The film’s original trailer, which runs two minutes and twelve seconds, is also included. Interestingly, it makes much of the wine festival, which was heavily truncated for the film’s theatrical release.

    Rounding out the list of extras is a booklet containing liner notes and essays by film critics David Cairns and Mike Suttons.

    The Final Word:

    For over three decades, Seconds remained an unjustly forgotten film, a footnote in the career of a sometimes-brilliant director, but its recent reassessment by film critics and historians has been a welcome one. A classic of dark paranoid fantasy that straddles the uneasy line between horror and ‘real-world’ science fiction, it sits alongside The Manchurian Candidate as one of Frankenheimer’s most challenging accomplishments. Eureka’s Masters of Cinema series has given the film the attention it so richly deserves, offering a beautifully realized visual and aural treat for viewers so inclined to revisit a world where nothing is what it seems.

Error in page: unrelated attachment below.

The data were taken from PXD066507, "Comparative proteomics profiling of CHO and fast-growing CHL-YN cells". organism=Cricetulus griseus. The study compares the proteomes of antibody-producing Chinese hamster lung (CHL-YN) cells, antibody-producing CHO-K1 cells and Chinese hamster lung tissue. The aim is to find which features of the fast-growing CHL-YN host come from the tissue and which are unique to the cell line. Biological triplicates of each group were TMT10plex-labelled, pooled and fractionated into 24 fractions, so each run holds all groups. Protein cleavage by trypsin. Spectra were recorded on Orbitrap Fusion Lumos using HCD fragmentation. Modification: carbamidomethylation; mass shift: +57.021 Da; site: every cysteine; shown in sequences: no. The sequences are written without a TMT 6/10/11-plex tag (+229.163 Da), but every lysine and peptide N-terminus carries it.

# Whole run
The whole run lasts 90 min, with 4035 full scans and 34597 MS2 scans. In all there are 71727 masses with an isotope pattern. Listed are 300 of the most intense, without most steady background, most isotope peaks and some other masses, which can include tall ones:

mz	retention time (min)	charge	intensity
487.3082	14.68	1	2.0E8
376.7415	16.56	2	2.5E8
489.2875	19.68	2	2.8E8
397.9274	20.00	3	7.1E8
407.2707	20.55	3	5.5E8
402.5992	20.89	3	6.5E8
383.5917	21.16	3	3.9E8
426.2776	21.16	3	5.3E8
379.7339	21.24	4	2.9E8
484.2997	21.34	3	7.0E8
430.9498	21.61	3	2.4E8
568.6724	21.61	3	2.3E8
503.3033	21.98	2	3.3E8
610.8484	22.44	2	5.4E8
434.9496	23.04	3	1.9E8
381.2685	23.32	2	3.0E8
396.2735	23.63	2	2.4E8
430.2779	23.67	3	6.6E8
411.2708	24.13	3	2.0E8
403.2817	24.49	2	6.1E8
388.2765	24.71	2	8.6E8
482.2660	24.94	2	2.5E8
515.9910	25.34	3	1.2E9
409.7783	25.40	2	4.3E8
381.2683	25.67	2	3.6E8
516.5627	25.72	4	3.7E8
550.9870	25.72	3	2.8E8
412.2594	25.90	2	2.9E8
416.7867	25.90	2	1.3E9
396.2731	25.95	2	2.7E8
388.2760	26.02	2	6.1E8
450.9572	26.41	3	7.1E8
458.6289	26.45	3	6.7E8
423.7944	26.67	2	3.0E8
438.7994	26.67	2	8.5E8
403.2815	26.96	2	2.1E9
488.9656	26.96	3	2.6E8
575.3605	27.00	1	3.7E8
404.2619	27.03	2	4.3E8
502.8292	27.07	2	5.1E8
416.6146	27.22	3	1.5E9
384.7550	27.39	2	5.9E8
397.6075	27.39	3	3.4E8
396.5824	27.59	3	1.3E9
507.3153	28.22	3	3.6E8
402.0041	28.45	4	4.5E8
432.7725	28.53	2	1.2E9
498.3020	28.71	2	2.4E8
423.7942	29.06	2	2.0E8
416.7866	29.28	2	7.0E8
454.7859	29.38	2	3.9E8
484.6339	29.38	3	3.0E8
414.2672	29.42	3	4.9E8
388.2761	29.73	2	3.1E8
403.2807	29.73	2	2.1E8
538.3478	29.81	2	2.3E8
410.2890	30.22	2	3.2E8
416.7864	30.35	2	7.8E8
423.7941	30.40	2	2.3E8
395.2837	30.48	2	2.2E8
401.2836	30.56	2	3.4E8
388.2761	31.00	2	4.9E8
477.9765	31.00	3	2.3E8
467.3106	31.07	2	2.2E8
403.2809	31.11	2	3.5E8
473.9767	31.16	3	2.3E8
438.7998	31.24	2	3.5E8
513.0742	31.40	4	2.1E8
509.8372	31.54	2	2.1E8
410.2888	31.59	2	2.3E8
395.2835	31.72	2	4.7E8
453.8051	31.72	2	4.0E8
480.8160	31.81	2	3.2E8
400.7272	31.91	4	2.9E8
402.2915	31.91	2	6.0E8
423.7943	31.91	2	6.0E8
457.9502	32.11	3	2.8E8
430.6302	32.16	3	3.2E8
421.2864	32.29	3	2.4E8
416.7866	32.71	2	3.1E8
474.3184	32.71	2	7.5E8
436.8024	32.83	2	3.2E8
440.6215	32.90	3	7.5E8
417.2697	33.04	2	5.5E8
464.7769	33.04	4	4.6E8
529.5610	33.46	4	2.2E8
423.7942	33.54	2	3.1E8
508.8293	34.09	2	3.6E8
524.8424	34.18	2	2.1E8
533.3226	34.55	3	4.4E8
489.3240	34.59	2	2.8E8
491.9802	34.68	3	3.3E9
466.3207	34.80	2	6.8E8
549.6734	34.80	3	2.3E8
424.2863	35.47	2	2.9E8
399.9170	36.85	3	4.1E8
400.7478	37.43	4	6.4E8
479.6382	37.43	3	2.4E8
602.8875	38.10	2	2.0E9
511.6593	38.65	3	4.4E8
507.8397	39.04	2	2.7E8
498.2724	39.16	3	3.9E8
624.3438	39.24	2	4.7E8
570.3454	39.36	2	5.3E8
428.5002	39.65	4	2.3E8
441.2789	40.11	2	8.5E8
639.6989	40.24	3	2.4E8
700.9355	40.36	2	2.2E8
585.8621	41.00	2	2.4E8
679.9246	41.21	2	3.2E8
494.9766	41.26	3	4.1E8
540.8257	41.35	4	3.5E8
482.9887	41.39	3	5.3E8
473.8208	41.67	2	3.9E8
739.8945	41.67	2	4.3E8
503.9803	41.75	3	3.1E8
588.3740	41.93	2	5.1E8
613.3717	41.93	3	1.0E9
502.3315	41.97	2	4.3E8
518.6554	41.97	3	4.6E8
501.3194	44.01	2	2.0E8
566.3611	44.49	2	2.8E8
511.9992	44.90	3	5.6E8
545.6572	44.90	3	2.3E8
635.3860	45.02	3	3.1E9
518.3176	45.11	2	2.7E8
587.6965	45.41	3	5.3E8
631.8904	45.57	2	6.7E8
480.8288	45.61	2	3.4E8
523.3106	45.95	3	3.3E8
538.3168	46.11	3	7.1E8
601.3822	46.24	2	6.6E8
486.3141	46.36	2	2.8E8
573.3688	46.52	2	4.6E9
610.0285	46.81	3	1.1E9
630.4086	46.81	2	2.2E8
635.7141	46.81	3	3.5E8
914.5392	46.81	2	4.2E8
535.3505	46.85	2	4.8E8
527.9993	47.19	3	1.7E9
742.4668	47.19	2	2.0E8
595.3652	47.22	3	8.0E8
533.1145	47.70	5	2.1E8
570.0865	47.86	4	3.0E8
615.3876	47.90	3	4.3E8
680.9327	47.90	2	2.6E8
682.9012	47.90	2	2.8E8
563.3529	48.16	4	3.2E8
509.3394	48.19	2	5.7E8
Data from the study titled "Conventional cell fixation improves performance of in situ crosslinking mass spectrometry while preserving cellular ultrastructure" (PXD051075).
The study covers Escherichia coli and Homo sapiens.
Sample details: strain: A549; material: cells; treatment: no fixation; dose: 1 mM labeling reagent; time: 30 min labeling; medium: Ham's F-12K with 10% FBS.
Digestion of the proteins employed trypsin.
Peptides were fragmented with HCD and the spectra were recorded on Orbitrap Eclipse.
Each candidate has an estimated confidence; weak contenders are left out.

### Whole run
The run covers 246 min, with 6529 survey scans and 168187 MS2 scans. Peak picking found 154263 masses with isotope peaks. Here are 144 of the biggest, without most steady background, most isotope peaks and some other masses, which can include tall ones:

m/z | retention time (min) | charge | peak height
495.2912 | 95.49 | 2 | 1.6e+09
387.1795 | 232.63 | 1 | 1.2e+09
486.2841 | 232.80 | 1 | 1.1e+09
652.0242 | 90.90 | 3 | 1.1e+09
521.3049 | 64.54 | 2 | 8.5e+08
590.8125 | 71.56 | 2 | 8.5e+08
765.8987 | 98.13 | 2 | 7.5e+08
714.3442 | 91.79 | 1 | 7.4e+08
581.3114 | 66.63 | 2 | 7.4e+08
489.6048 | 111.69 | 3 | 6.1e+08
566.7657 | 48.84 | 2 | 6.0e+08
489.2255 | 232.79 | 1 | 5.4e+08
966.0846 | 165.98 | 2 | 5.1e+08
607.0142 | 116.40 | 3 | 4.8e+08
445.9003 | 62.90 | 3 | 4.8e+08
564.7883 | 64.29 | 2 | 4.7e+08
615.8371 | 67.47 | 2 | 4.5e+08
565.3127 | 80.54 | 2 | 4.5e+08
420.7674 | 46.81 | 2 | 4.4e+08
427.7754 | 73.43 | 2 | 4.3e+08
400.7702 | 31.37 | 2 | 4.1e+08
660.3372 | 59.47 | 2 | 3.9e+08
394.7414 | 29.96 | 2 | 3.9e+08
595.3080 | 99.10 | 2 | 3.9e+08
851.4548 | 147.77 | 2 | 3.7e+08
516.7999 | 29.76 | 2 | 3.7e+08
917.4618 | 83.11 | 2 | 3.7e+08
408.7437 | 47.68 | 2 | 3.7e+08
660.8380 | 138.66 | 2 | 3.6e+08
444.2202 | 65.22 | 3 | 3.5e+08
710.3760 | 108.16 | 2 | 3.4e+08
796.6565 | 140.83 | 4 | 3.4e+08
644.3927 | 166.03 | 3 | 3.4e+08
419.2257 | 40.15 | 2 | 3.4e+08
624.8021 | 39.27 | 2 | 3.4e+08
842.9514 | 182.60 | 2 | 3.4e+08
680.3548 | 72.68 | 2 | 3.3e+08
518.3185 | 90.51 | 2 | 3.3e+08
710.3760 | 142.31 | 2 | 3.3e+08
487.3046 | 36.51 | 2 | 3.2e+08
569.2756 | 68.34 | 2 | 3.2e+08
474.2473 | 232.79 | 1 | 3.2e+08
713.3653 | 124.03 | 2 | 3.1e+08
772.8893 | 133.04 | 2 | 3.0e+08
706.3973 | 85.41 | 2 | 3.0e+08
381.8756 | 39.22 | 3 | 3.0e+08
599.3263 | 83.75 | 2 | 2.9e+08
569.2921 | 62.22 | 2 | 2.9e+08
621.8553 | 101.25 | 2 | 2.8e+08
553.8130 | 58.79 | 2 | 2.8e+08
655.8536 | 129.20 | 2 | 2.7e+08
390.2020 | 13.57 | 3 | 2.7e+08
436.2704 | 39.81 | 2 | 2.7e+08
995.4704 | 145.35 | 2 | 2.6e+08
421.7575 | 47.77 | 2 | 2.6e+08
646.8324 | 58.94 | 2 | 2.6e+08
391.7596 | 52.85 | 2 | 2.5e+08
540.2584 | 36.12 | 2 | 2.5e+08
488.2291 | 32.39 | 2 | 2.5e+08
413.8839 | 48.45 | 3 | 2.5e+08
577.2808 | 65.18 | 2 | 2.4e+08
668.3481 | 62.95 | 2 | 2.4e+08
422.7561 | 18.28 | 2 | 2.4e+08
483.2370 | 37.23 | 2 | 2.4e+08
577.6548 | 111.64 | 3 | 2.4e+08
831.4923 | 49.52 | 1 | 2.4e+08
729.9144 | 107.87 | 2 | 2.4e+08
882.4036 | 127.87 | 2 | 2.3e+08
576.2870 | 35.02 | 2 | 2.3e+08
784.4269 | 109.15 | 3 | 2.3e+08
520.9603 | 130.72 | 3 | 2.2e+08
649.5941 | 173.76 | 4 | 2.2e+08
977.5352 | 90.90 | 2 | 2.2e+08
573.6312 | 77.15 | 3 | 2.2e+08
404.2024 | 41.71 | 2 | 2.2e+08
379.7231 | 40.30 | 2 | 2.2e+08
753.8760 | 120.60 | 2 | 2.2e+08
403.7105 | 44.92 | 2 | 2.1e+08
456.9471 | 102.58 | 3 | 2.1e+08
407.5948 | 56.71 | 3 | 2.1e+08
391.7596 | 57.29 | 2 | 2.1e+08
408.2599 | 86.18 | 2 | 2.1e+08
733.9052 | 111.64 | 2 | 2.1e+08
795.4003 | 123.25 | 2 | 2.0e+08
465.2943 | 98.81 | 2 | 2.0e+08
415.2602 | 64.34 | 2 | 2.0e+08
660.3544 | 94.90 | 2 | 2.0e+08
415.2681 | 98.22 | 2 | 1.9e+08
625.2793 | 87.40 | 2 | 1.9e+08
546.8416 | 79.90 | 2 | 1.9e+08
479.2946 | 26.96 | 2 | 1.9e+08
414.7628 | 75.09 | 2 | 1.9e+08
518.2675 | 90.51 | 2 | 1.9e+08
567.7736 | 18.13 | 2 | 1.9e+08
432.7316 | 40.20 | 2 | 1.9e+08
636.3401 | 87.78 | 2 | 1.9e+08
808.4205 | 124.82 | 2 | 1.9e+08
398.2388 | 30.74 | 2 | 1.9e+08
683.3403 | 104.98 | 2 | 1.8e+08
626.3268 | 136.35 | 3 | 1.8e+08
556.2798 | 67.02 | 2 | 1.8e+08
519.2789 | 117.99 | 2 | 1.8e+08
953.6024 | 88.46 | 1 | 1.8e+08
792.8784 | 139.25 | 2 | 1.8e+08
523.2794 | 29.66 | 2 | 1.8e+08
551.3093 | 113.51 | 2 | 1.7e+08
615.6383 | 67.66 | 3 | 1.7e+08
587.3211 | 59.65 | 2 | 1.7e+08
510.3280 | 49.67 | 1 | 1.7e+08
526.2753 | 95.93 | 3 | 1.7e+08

Christopher D. Workman is a freelance writer, film critic, and co-author (with Troy Howarth) of the Tome of Terror horror film review series. Volume 2 of that series (covering the 1930s) is currently available from Midnight Marquee Press, Inc.

    Click on the images below for full sized Blu-ray screen caps!




















    Comments 1 Comment
    1. Jason C's Avatar
      Jason C -
      Nice review. This is one of my favorite films. I'll double dip just for the extras.